Ten Years Later
Our August discussion of Jonathan Safran Foer’s Extremely Loud and Incredibly Close became, at one point, a discussion of the September 11th attacks. We talked about where we were when the planes hit, how our families and communities reacted, and if our different ages gave us different perspectives. We also wondered how other fiction writers presented the attacks, and if there was even other fiction about 9/11 being produced when Extremely Loud and Incredibly Close was published in 2005.
Since our meeting, I did a little digging and have created a chronological list of ten novels about September 11th, told from a variety of perspectives. I am especially exciting to read the newest book on the list, The Submission by Amy Waldman, which has been getting a lot of attention from critics.
Double Vision by Pat Barker (2003)
Very capably written and insistently readable, it’s an eventful narrative focused initially on sculptress Kate Frobisher, whose photojournalist husband Ben had moved on from covering the destroyed Twin Towers to Afghanistan, where he was killed by a sniper. Kate’s story soon meshes with that of Stephen Sharkey, whose own experience of 9/11 coincided with the discovery of his wife’s adultery. (Kirkus, 10/13/2003)
Queen of Dreams by Chitra Banerjee Divakaruni (2004)
Rakhi, a young artist living in Berkeley, California, finds herself caught between the turmoil of life in America in the wake of September 11th and the India of her mother, a woman with the ability to share and interpret the dreams of others. (NoveList)
The Writing on the Wall by Lynne Sharon Schwartz (2005)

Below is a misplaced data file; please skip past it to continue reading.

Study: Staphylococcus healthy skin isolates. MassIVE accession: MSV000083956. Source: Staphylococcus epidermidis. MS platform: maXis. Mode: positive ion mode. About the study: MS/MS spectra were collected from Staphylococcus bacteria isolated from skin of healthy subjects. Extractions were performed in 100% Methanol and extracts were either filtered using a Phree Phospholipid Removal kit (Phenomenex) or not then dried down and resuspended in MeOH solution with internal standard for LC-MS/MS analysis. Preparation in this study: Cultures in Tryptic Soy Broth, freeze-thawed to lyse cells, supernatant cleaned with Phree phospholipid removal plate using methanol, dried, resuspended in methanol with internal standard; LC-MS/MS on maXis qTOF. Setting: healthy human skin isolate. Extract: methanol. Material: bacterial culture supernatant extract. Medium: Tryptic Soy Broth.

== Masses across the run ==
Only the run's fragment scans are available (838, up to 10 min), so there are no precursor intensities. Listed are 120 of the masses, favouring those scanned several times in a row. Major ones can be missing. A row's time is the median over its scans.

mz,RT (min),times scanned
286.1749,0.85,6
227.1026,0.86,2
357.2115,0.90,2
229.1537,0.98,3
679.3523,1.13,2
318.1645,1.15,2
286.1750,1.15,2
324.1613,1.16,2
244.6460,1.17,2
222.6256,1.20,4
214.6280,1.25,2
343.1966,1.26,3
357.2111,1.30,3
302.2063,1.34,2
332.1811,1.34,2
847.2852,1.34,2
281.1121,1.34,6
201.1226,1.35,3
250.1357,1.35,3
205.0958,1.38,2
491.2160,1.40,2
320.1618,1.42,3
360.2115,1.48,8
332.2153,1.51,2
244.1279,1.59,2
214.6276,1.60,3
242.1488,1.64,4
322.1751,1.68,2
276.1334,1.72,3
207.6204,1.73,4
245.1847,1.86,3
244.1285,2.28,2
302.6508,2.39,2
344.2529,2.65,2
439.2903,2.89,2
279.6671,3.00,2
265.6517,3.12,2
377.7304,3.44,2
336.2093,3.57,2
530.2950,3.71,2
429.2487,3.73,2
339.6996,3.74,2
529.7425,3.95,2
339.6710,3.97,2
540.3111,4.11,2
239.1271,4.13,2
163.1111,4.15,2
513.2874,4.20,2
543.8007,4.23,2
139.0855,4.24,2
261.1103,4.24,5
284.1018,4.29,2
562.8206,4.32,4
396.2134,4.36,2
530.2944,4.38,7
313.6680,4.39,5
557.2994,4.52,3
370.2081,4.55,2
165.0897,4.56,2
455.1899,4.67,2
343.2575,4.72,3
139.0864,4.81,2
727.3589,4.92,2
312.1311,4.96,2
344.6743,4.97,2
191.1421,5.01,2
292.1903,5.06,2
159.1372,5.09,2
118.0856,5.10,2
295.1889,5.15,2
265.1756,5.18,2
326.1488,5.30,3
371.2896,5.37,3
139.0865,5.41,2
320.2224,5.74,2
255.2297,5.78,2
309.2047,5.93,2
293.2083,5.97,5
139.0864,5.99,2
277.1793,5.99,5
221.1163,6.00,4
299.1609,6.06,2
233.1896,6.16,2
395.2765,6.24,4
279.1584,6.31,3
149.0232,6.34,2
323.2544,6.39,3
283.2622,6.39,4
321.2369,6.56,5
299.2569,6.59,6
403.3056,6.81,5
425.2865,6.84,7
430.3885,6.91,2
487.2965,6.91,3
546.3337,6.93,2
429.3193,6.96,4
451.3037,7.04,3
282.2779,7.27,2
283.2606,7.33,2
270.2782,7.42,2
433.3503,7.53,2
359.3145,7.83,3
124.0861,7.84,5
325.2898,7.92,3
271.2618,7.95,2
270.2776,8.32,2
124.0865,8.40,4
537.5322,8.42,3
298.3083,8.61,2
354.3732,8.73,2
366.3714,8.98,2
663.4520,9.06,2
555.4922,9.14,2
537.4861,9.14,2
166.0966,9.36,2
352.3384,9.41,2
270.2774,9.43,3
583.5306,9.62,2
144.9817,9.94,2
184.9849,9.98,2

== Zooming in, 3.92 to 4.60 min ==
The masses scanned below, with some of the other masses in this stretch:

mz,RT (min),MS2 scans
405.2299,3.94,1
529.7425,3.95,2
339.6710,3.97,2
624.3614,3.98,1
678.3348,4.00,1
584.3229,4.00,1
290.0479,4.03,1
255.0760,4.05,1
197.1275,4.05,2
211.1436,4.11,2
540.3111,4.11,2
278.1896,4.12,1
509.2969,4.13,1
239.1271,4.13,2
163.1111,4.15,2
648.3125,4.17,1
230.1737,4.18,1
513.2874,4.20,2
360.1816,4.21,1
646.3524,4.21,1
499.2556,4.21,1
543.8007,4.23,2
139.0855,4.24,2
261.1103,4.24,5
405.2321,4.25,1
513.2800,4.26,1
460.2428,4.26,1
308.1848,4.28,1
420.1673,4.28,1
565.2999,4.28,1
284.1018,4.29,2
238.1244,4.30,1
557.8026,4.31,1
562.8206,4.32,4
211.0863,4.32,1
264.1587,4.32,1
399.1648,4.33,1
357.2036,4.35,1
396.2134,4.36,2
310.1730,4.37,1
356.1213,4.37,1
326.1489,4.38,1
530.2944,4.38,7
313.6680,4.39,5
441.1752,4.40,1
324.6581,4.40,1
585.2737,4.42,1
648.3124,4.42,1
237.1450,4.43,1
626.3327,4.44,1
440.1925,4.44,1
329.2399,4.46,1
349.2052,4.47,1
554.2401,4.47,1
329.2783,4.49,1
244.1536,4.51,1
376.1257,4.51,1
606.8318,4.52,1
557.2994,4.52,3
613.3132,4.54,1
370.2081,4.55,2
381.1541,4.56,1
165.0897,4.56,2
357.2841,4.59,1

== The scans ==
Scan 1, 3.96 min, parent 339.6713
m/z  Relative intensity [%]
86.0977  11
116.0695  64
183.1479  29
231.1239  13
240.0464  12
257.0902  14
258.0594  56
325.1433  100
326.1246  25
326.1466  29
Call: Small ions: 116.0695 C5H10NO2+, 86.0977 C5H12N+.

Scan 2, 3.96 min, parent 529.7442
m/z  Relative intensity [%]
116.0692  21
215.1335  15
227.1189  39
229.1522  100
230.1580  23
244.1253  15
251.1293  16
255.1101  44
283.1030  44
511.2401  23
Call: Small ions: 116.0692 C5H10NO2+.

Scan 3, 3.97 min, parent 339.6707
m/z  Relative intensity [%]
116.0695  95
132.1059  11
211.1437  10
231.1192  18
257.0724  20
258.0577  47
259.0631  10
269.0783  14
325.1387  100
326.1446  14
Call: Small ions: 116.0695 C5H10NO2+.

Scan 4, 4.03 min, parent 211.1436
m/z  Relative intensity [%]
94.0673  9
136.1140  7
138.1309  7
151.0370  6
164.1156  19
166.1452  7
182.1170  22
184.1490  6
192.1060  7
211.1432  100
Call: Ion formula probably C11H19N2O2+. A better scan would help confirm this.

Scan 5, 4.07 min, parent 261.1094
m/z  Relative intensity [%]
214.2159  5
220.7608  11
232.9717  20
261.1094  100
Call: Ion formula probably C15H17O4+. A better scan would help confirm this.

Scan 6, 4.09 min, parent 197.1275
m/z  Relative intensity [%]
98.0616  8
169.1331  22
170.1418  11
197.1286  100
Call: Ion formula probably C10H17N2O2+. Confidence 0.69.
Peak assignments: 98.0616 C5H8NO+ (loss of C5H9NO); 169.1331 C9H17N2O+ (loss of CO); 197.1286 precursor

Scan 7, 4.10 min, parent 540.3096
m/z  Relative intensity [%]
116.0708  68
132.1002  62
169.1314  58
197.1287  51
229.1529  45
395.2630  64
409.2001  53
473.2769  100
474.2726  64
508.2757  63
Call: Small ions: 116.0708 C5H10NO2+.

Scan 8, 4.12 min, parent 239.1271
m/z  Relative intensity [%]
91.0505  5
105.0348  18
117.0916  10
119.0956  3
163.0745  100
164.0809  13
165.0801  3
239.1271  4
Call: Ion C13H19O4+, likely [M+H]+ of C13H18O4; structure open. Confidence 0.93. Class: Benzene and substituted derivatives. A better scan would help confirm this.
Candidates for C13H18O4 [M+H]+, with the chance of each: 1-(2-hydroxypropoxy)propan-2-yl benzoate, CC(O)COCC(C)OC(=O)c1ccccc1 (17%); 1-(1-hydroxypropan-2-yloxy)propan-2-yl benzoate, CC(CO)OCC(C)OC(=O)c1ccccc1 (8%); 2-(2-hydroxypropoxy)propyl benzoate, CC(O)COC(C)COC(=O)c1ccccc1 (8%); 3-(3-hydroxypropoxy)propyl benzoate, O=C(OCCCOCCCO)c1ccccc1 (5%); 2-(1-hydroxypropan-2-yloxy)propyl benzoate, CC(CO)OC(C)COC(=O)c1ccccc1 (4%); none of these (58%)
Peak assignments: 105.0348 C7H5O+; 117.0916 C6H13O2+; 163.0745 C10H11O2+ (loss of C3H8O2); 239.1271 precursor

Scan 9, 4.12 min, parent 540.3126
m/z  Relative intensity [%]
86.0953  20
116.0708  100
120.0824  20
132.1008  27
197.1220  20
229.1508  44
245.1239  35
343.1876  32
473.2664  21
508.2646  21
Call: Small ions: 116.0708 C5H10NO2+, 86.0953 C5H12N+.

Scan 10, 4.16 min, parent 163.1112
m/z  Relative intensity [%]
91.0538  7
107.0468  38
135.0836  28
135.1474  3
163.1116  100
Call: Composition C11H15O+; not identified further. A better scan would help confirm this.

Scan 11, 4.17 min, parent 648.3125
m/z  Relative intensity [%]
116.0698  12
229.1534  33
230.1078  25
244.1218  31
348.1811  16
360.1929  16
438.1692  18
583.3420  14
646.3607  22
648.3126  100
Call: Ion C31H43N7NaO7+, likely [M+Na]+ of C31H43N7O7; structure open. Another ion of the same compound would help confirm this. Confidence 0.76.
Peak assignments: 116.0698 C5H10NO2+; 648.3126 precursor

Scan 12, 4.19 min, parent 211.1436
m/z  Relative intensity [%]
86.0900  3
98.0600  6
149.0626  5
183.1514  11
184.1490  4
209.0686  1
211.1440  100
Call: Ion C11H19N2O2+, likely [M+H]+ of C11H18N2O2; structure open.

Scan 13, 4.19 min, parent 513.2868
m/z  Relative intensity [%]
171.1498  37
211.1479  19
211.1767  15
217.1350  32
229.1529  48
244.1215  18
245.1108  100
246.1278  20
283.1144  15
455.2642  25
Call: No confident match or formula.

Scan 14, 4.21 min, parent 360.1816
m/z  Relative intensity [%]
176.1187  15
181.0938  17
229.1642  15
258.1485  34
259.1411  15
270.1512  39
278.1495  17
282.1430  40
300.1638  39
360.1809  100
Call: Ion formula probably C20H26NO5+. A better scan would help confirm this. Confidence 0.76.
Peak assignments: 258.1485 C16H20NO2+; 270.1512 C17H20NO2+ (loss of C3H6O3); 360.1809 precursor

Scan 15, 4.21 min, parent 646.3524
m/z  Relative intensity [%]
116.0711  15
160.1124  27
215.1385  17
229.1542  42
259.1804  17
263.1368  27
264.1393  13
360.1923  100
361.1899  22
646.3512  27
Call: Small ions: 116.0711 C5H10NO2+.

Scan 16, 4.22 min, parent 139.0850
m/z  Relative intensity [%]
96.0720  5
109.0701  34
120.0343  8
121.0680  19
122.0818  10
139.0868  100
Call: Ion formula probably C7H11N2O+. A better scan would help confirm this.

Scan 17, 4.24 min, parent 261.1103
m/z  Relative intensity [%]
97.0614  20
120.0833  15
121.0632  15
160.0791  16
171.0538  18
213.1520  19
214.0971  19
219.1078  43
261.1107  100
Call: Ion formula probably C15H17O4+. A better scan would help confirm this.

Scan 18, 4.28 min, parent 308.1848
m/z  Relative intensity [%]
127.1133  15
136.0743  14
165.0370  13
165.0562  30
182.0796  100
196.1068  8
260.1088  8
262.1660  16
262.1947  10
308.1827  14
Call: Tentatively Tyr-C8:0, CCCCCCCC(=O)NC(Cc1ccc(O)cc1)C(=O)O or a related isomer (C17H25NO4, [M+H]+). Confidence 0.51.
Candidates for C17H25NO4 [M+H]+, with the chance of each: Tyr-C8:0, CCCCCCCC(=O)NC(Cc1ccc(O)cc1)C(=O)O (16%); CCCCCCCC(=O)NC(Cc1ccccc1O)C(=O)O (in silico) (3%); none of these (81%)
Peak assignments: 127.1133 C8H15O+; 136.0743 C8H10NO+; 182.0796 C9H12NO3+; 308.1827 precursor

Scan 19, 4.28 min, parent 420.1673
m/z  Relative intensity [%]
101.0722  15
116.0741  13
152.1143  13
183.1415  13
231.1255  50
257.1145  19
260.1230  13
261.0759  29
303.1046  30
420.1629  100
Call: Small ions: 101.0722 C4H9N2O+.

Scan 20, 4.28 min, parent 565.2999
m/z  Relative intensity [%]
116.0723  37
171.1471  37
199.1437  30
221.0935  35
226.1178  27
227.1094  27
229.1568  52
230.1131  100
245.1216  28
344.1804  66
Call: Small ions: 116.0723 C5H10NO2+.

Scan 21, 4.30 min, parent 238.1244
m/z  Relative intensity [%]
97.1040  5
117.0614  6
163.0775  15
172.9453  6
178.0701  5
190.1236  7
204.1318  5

Incisive, unafraid to flirt with melodrama in pursuit of a compelling story, acutely descriptive yet to the point, [Schwartz] brings to fiction the era-defining tragedy of September 11, 2001. New Yorker Renata, a librarian with a gift for languages, is a hard nut to crack [in part due to a series of losses in her life]. Schwartz evokes in electrifying detail the deep shock felt in the wake of the attacks [...] Also a richly nuanced love story, a tale of earned trust and courageous receptivity in a time of fanaticism and war. (BookList, 5/1/2005)
A Disorder Peculiar to the Country by Ken Kalfus (2006)
Even with the horror of the planes crashing into the World Trade Center, Joyce, thinking her husband dead, experiences a moment of glee. Similarly, with Joyce scheduled to fly to San Francisco that morning, when Marshall hears that the plane she was supposed to have boarded crashed into the Pentagon, he, too, is initially hopeful. Thus begins book reviewer and journalist Kalfus’s (The Commissariat of Enlightenment ) black comedy of post–9/11 New York, intensified by the parallel issues of divorce and terrorism. (Library Journal, 1/6/2006)
Falling Man by Don DeLillo (2007)
Escaping from the World Trade Center during the September 11 attacks, Keith makes his way to the uptown apartment where his ex-wife and young son are living and considers how the day’s events have irrevocably changed his perception of the world. (NoveList) *BookList Editors’ Choice – Best Fiction 2007; New York Times Notable Books – Fiction and Poetry 2007
Reluctant Fundamentalist by Moshin Hamid (2007)